# Back to basics: How to calculate Net Present Value and determine investments

## Net present value (NPV) is a method used by businesses to determine whether investments (projects) are worthwhile or not. We continue our look at how to calculate value through a worked example.

### Worked example (TPS level):

ABC Ltd are currently considering an investment in a new project:

• The project requires the purchase of £1m of equipment which will generate revenue for the next five years.
• The equipment will be paid for upfront and will be depreciated on straight line basis over five years.
• The equipment will be scrapped at the end of the five years.

It is estimated that the cash inflows generated will be £300,000 in the first year of the project, rising at 5% per annum. The running costs of the equipment are estimated at £50,000 in current terms. These are expected to rise at 2% per annum and will be paid at the end of each year.

As a result of this project, it is expected that existing product sales will fall. It is estimated that this will reduce cash inflows from existing products by £60,000 per annum over the next five years.

ABC Ltd have a weighted average cost of capital (WACC) of 12% and have asked you to advise whether the project should be undertaken.

### Solution:

 Y0 (today) Y1 Y2 Y3 Y4 Y5 Equipment (1,000,000) Inflows 300,000 315,000 330,750 347,288 364,652 Running expenses (51,000) (52,020) (53,060) (54,122) (55,204) Existing products (60,000) (60,000) (60,000) (60,000) (60,000) Net flows (1,000,000) 189,000 202,980 217,690 233,166 249,448 Discount factor (12%) 1.000 0.8929 0.7972 0.7118 0.6355 0.5674 Present Value (1,000,000) 168,758 161,816 154,952 148,177 141,538 NPV (224,759)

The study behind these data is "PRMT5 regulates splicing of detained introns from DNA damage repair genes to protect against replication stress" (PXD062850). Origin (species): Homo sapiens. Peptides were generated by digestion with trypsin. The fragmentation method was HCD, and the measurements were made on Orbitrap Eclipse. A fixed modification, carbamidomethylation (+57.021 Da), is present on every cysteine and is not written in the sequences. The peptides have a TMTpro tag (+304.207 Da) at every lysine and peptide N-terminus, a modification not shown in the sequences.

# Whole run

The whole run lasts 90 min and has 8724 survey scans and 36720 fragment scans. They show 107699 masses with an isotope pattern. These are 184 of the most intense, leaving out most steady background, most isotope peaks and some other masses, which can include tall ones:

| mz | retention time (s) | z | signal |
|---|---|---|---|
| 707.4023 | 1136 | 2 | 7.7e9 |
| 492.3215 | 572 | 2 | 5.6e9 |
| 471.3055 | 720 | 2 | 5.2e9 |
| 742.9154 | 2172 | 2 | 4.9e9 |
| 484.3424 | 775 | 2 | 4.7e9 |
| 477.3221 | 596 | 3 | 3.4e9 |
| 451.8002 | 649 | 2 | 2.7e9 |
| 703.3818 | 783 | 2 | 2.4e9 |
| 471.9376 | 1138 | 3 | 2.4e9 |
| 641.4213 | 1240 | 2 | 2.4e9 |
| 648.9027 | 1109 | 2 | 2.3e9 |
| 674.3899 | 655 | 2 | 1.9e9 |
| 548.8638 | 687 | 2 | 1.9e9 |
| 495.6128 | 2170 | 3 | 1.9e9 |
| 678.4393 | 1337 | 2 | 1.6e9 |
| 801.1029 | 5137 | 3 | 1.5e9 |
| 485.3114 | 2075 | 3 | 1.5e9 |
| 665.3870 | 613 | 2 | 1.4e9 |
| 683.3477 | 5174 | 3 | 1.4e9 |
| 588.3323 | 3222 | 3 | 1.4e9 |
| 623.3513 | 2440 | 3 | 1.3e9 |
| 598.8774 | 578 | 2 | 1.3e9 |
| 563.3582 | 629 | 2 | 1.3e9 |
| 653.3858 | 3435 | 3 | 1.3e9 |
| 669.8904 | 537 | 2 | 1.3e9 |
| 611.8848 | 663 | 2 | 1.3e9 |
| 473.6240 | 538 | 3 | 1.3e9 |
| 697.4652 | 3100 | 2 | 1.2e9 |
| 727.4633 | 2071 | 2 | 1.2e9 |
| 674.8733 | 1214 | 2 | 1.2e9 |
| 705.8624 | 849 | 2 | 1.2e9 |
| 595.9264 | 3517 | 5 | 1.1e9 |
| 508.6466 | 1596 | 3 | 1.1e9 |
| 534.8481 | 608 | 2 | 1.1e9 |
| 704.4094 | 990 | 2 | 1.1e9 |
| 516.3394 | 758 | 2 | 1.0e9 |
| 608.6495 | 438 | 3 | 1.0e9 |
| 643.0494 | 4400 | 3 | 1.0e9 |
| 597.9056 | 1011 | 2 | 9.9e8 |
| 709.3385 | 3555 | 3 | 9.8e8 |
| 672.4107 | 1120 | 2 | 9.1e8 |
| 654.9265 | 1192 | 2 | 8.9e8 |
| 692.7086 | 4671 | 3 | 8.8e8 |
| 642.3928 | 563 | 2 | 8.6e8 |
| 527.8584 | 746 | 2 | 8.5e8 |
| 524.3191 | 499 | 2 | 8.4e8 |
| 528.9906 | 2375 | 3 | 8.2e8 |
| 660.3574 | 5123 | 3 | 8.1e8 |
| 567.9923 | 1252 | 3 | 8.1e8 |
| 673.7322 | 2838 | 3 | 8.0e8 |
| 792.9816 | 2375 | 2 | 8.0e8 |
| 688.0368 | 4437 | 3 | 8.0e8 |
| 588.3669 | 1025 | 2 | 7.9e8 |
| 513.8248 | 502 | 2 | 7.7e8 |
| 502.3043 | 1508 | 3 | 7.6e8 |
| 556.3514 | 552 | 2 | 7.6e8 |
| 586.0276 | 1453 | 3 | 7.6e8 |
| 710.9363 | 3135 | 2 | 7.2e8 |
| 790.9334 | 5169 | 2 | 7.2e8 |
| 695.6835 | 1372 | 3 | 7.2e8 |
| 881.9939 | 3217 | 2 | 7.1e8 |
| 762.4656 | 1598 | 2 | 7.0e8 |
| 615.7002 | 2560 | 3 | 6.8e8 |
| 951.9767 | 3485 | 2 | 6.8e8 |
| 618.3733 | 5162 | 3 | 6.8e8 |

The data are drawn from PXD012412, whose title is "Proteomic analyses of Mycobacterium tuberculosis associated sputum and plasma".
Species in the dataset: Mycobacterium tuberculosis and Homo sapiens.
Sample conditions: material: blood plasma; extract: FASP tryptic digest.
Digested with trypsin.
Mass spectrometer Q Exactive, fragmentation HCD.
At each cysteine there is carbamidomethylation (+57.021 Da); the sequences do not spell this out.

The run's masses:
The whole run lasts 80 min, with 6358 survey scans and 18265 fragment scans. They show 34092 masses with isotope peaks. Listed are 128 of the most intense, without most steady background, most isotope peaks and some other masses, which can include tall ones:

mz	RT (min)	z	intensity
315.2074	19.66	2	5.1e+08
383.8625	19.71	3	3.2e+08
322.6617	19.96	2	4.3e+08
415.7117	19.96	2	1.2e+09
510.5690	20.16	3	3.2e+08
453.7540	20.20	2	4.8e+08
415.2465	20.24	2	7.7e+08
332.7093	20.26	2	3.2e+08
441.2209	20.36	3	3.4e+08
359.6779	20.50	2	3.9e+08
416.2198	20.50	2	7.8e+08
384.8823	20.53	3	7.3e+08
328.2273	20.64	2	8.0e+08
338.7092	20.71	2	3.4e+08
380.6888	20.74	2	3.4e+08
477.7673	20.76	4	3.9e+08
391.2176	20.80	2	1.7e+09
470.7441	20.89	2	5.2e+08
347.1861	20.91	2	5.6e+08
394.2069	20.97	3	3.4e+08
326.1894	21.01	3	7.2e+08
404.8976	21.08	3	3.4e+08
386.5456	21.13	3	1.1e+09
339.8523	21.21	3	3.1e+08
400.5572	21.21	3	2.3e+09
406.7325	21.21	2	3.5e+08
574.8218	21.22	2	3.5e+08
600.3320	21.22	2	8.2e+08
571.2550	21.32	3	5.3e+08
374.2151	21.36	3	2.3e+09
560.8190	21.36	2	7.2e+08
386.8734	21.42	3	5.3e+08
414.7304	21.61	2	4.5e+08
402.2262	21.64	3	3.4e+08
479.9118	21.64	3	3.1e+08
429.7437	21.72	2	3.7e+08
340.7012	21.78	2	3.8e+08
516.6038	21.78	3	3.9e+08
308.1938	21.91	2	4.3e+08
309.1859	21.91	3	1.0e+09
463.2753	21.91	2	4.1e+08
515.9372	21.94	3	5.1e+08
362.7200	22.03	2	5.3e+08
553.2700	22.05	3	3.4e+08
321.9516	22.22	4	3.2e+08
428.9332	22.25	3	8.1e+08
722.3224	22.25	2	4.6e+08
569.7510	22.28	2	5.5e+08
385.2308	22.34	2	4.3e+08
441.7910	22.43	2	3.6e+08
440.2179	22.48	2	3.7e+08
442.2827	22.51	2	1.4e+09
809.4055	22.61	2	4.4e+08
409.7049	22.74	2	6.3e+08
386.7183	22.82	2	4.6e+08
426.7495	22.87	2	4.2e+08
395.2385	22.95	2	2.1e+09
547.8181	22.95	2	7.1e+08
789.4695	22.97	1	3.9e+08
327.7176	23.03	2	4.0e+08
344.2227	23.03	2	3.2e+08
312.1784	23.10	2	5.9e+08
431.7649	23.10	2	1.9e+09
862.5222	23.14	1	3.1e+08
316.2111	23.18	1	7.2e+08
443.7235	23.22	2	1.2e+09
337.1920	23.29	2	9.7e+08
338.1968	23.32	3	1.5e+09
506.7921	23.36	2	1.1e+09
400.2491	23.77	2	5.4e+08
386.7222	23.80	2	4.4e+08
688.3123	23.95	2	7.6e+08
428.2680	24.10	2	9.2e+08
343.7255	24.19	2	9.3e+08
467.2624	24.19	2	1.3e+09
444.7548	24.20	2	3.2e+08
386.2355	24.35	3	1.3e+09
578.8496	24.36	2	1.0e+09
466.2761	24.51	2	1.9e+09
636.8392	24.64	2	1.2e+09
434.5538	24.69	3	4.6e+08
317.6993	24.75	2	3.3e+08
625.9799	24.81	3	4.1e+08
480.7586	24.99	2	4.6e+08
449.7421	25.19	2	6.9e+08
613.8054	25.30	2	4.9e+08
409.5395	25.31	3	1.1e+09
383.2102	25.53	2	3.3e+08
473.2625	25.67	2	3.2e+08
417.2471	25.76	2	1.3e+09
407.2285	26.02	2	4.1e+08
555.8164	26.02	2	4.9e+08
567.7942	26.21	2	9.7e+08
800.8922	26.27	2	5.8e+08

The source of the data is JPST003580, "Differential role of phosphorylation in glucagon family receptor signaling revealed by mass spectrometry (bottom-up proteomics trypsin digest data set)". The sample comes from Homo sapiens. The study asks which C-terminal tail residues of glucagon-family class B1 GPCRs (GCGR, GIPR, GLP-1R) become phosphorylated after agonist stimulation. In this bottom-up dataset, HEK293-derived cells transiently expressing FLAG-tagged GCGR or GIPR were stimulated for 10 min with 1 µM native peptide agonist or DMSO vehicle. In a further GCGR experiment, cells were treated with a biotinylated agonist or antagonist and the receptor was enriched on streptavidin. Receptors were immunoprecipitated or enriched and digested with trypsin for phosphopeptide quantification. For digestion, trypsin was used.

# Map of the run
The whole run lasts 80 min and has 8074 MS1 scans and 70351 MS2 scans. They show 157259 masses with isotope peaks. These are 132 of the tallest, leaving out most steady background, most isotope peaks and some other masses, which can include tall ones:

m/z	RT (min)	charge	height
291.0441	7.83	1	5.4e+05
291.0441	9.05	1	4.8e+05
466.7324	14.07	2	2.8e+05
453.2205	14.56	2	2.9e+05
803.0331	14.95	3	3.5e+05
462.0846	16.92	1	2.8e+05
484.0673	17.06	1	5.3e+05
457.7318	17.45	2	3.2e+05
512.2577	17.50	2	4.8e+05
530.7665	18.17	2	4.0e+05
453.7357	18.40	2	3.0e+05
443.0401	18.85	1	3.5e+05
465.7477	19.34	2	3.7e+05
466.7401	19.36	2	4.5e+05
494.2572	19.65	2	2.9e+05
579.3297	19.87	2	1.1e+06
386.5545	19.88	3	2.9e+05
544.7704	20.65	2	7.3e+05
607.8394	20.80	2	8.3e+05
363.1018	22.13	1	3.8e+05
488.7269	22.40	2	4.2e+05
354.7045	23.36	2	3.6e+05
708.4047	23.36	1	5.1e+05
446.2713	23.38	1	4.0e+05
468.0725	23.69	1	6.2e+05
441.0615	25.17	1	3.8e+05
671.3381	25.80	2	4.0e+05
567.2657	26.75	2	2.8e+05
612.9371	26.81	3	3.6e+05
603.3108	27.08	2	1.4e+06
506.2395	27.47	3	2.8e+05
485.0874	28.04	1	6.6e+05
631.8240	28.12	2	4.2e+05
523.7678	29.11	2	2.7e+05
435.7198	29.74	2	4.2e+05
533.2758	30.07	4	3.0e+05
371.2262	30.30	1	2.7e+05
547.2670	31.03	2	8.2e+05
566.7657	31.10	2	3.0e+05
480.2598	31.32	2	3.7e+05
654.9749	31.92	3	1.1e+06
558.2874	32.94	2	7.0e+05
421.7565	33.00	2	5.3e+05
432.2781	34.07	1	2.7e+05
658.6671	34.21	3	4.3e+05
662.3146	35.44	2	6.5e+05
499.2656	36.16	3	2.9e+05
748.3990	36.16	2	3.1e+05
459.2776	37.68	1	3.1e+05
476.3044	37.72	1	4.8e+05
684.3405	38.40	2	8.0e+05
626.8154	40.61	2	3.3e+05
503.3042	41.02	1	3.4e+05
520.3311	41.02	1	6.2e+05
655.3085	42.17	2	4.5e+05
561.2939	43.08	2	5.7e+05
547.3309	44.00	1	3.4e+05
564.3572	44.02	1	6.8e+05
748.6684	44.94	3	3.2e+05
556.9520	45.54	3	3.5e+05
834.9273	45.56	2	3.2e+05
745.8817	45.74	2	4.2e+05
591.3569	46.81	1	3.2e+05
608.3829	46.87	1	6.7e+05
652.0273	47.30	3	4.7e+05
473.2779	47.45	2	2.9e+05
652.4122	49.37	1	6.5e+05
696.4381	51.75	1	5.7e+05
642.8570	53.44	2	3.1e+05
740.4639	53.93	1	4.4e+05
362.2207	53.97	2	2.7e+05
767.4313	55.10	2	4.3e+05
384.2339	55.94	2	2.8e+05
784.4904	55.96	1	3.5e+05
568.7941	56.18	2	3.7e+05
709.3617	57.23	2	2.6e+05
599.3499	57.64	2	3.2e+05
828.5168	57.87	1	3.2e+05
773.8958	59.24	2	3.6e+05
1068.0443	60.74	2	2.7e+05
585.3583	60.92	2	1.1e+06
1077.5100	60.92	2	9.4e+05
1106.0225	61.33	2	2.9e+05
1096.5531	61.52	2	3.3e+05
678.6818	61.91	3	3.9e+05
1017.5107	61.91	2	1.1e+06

### Notes:

1. Depreciation is ignored as it is not a cash flow.
2. The generated cash inflows are given as £300,000 in Year 1 (Y1); these are then inflated at 5% per annum for years 2 – 5.
3. The running expenses are given in current terms – this is today’s prices (Y0), so we inflated these at 2% per annum for Y1 – Y5.
4. The reduction in cash flows relating to other products must also be included (incremental costs) – these are given as a fixed amount of £60,000 per annum and therefore do not need to be inflated.
5. Discounting is done at 12%, which is the WACC.
6. The NPV is negative, the initial cost > the present value of future cash inflows and therefore the project should not be undertaken.

## Topics

• CA Student blog